Distribution System Recloser Voltage End Of power Sectionalizer Regulator Feeder Breakers Switch power 10
Distribution Systemwith High PV deployment power Recloser Voltage End Of Sectionalizer Regulator Feeder Breakers Switch 11
Distribution System Integration Voltage Regulation Ability to maintain customer voltage within range Wear-and-tear on voltage control equipment (e.g., tap operations) due to variable output Power Quality Flicker, harmonics Protection Performance of relays and other protection equipment Risk of unintentional islanding System planning and operations Feeder load switching, maintenance, outage management Controllability and visibility of distributed resources Possible impact on bulk system 12
Voltage Regulation Issue High voltage at end of feeder Most commonly encountered issue for high penetration PV Worse on long feeders with PV at the end Substation LTC VoltageWithout ANSI C.84.1PV rangeWith very VoltagehighpenetrationPV Distance 13
Voltage Regulation Issue High penetration does not always lead to voltage issues Short urban feeder PV connected to the feeder head close to the substation Example below: PV is connected next to strong urban feeder head, station voltage does not change 14
Impact Mitigation- Now and in the Future Examples of lower cost mitigation measures: Change Voltage regulation equipment control set points to minimize PV variability impact on LTC operations. Rethink the feeder voltage control scheme to maximize voltage support benefit of PV while minimizing regulation equipment operations. Upgrade fixed capacitor banks to voltage controlled switched banks for upper limit ANSI range A violations. System upgrades to handle feeder configurations under N-1 contingency cases may be avoided by cost effective curtailment provisions in the interconnection agreement. Implement distribution planning best practices to optimize feeder performance: phase balancing of loads, advanced capacitor controls, load balancing, etc.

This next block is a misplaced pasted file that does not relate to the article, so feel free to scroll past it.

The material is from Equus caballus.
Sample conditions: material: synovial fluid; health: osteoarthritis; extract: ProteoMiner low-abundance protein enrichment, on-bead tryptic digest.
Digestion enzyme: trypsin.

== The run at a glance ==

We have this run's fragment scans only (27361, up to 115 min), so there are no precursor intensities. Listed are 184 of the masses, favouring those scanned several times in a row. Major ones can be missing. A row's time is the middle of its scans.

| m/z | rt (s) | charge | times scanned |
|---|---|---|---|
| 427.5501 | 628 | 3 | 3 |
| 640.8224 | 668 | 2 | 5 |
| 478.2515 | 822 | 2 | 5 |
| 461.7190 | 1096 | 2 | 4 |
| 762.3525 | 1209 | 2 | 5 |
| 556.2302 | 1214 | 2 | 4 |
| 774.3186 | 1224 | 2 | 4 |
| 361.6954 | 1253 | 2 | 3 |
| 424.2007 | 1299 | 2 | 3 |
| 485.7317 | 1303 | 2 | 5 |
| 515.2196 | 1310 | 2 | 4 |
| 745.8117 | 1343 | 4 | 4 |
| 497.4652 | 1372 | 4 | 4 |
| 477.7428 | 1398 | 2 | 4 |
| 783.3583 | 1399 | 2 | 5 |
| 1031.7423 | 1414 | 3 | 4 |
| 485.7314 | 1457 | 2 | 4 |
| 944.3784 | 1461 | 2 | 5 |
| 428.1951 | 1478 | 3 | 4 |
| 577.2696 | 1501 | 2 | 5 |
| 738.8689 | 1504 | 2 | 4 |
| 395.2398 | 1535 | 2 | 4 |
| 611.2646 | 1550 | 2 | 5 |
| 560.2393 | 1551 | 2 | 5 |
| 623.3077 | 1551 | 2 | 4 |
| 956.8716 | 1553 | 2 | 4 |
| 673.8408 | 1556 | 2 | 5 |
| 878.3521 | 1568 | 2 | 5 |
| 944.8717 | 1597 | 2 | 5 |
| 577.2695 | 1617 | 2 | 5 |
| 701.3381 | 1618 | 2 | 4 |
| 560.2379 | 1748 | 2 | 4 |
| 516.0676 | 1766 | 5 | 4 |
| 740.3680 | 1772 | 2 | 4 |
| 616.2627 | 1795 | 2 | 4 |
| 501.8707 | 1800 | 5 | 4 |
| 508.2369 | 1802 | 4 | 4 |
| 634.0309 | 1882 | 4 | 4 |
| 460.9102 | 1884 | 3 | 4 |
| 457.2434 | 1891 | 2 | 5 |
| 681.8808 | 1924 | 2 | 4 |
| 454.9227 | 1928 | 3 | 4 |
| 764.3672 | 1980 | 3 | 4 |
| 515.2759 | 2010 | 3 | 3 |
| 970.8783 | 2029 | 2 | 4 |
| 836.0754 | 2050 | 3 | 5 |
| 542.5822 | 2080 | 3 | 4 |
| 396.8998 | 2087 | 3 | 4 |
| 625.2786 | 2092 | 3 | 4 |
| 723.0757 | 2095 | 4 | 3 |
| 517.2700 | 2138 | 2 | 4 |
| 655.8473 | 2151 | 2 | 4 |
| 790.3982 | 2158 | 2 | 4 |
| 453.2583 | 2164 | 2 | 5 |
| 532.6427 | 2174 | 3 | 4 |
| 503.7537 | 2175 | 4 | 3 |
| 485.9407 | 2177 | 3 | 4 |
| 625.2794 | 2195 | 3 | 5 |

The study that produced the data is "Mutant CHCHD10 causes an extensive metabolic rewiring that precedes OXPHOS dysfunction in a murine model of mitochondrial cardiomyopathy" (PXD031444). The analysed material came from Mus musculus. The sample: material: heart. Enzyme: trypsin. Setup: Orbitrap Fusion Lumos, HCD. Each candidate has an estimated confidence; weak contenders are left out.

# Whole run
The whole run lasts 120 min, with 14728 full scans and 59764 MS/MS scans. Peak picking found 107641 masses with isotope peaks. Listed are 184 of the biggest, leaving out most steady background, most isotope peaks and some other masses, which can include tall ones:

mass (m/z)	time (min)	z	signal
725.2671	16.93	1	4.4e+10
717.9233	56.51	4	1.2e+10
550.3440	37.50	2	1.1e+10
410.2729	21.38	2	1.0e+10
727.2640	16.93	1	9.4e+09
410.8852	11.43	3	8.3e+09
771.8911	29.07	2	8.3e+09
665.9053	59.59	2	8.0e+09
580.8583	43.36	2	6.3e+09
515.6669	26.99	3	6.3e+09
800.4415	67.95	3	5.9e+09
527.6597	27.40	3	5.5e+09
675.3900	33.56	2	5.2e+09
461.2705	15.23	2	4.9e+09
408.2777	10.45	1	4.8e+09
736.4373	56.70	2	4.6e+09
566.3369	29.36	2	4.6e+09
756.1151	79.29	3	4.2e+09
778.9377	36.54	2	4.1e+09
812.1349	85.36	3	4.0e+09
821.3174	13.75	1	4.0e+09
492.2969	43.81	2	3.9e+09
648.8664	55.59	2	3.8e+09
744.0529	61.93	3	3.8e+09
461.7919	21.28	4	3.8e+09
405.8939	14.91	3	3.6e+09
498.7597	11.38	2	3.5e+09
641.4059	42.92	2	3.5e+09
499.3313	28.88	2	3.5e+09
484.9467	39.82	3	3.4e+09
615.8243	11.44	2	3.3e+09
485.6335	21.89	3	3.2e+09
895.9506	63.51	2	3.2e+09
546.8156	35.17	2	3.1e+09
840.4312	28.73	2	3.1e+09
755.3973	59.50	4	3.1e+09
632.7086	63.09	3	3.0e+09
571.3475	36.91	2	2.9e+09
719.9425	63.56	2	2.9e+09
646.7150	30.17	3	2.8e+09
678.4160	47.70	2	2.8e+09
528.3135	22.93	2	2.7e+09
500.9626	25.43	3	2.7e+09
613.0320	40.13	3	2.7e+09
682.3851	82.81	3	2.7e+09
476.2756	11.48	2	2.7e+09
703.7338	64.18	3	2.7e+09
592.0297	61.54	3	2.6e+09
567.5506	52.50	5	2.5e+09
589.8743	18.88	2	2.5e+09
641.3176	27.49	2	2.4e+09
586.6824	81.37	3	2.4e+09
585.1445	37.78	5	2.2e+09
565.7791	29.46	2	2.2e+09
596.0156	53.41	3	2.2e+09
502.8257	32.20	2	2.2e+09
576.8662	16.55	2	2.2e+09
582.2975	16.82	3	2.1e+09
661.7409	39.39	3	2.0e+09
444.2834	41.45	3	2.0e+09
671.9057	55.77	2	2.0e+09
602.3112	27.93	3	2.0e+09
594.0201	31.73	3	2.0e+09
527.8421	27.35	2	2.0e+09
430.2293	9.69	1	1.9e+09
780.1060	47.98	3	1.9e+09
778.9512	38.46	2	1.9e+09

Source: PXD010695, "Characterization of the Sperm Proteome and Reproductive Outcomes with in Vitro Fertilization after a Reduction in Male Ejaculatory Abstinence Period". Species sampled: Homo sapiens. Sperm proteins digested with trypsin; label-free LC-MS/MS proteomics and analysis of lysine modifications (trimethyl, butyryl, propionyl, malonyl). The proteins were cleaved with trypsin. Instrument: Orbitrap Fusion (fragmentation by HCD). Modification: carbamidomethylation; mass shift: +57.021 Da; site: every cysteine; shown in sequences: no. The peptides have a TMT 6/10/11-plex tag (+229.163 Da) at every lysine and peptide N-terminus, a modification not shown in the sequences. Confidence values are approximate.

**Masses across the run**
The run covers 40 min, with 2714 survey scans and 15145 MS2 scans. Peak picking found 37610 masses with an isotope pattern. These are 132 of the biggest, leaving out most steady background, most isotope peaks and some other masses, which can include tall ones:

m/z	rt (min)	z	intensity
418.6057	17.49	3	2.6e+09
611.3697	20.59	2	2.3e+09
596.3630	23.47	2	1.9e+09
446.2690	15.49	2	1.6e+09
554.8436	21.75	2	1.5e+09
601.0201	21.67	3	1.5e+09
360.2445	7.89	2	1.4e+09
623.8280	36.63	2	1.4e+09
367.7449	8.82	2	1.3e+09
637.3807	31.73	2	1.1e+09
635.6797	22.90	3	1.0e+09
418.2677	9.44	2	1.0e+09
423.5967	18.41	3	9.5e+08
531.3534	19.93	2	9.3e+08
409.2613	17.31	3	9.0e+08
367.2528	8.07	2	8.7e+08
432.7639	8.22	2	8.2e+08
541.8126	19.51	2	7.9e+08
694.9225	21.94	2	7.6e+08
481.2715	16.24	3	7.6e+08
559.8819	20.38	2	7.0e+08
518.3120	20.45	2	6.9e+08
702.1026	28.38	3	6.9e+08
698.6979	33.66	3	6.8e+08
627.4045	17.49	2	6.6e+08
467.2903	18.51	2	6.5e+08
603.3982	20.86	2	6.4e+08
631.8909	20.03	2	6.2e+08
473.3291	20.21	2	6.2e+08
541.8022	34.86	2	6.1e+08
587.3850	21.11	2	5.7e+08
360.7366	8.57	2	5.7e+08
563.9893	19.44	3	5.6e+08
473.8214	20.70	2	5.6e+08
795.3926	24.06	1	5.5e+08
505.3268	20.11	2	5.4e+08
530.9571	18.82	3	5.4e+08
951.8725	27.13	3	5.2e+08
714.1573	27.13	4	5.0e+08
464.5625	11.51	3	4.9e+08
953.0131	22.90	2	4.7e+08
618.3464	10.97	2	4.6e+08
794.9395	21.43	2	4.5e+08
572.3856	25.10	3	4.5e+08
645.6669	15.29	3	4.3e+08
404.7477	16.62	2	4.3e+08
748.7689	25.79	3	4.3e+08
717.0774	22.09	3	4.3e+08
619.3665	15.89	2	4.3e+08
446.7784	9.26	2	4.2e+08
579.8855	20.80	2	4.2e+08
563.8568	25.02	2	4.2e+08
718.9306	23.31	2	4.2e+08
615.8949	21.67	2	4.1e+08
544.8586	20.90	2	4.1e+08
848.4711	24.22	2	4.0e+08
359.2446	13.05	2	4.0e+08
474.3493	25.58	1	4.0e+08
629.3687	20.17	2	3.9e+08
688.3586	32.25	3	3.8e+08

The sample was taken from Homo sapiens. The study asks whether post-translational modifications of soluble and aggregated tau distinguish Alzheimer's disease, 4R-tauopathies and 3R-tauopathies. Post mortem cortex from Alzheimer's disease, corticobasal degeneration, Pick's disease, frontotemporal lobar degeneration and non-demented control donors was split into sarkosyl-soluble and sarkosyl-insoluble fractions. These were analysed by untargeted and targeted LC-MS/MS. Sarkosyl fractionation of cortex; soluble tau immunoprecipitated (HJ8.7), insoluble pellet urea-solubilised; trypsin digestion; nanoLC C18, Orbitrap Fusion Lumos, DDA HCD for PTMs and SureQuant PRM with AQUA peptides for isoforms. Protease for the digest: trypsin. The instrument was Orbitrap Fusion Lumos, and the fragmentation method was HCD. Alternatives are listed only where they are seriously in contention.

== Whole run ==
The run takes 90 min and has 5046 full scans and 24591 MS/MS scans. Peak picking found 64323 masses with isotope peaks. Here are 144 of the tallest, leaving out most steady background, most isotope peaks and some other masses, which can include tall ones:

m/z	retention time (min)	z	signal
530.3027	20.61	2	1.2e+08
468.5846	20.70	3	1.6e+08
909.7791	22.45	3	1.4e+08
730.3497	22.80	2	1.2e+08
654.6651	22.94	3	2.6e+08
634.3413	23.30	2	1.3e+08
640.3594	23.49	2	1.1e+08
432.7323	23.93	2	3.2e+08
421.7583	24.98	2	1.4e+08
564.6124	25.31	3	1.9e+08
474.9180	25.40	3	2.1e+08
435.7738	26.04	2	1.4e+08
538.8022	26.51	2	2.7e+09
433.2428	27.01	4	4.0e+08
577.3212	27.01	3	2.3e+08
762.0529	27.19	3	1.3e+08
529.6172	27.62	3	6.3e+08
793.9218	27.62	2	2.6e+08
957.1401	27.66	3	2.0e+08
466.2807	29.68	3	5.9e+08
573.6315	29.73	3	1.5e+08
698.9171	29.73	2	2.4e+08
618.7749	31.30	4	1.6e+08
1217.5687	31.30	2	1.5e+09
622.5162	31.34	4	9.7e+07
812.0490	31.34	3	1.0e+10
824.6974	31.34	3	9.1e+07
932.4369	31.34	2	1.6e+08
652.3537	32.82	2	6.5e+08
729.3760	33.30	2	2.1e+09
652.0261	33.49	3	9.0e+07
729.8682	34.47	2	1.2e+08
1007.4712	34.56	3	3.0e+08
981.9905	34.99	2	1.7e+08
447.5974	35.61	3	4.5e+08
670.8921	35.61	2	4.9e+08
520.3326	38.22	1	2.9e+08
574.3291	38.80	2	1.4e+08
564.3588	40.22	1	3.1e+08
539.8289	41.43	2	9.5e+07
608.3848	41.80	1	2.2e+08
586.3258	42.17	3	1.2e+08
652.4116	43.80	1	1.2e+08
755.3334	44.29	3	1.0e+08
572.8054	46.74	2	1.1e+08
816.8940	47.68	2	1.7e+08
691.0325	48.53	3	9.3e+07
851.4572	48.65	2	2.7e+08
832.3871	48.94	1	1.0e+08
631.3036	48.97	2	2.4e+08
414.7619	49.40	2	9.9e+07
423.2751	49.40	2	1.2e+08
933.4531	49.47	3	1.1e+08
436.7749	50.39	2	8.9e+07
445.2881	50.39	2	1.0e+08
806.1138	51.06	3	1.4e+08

Impact Mitigation- Now and in the Future Examples of higher cost mitigation measures: Advanced Inverter Functionality-PV inverter power factor set to offset voltage rise/fall. Set point, Schedule, Plant level control. Capacitors and Voltage regulation equipment added/removed from the distribution circuit Reconductor feeder backbone, upgrade transformer, dedicated feeder. Etc. Future: Allow PV smart inverters to manage the voltage at the point ofinterconnect. Not easy to do and established standards would need to be changed.
Conclusions There are many examples of high PV deployment levels in the USA and elsewhere, where impacts have been minor. However, high PV deployment in some distribution circuits could cause problems. As greater deployment levels of PV occur in specific locations, a robust screening and system impact study process will identify which PV systems cause grid impacts and determine the mitigation measures and associated costs to interconnect.
Studies on the System Benefits of PV Transmission and Distribution (T&D) deferral. Integration of PV and demand response programs
PV Benefits-Transmission and Distribution (T&D) Deferral T&D Deferral is the smallest value and difficult to capture.Source: The Value of Distributed Photovoltaics to Austin Energy and the Cityof Austin. Prepared by Clean Power Research, L.L.C. March 17, 2006
Deferal value of PV CV of 20% PV XFRM limit Load Duration CurveThe method for estimating the deferral value involves analysis of a full year of load data.The red curve in the figure above shows when the load on the substation transformer isprojected to exceed the transformer rating.The green curve shows the net substation load with 20% penetration of PV. The CapacityValue (CV) of the PV can be seen from the downward shift in the load duration curve of thesubstation with PV.The number of hours of exposure is much less!
Integration of PV and demand response programs Source: Integration of PV into Demand Response Programs. Richard Perez, et al. Under NREL subcontract AEK-5-55057-01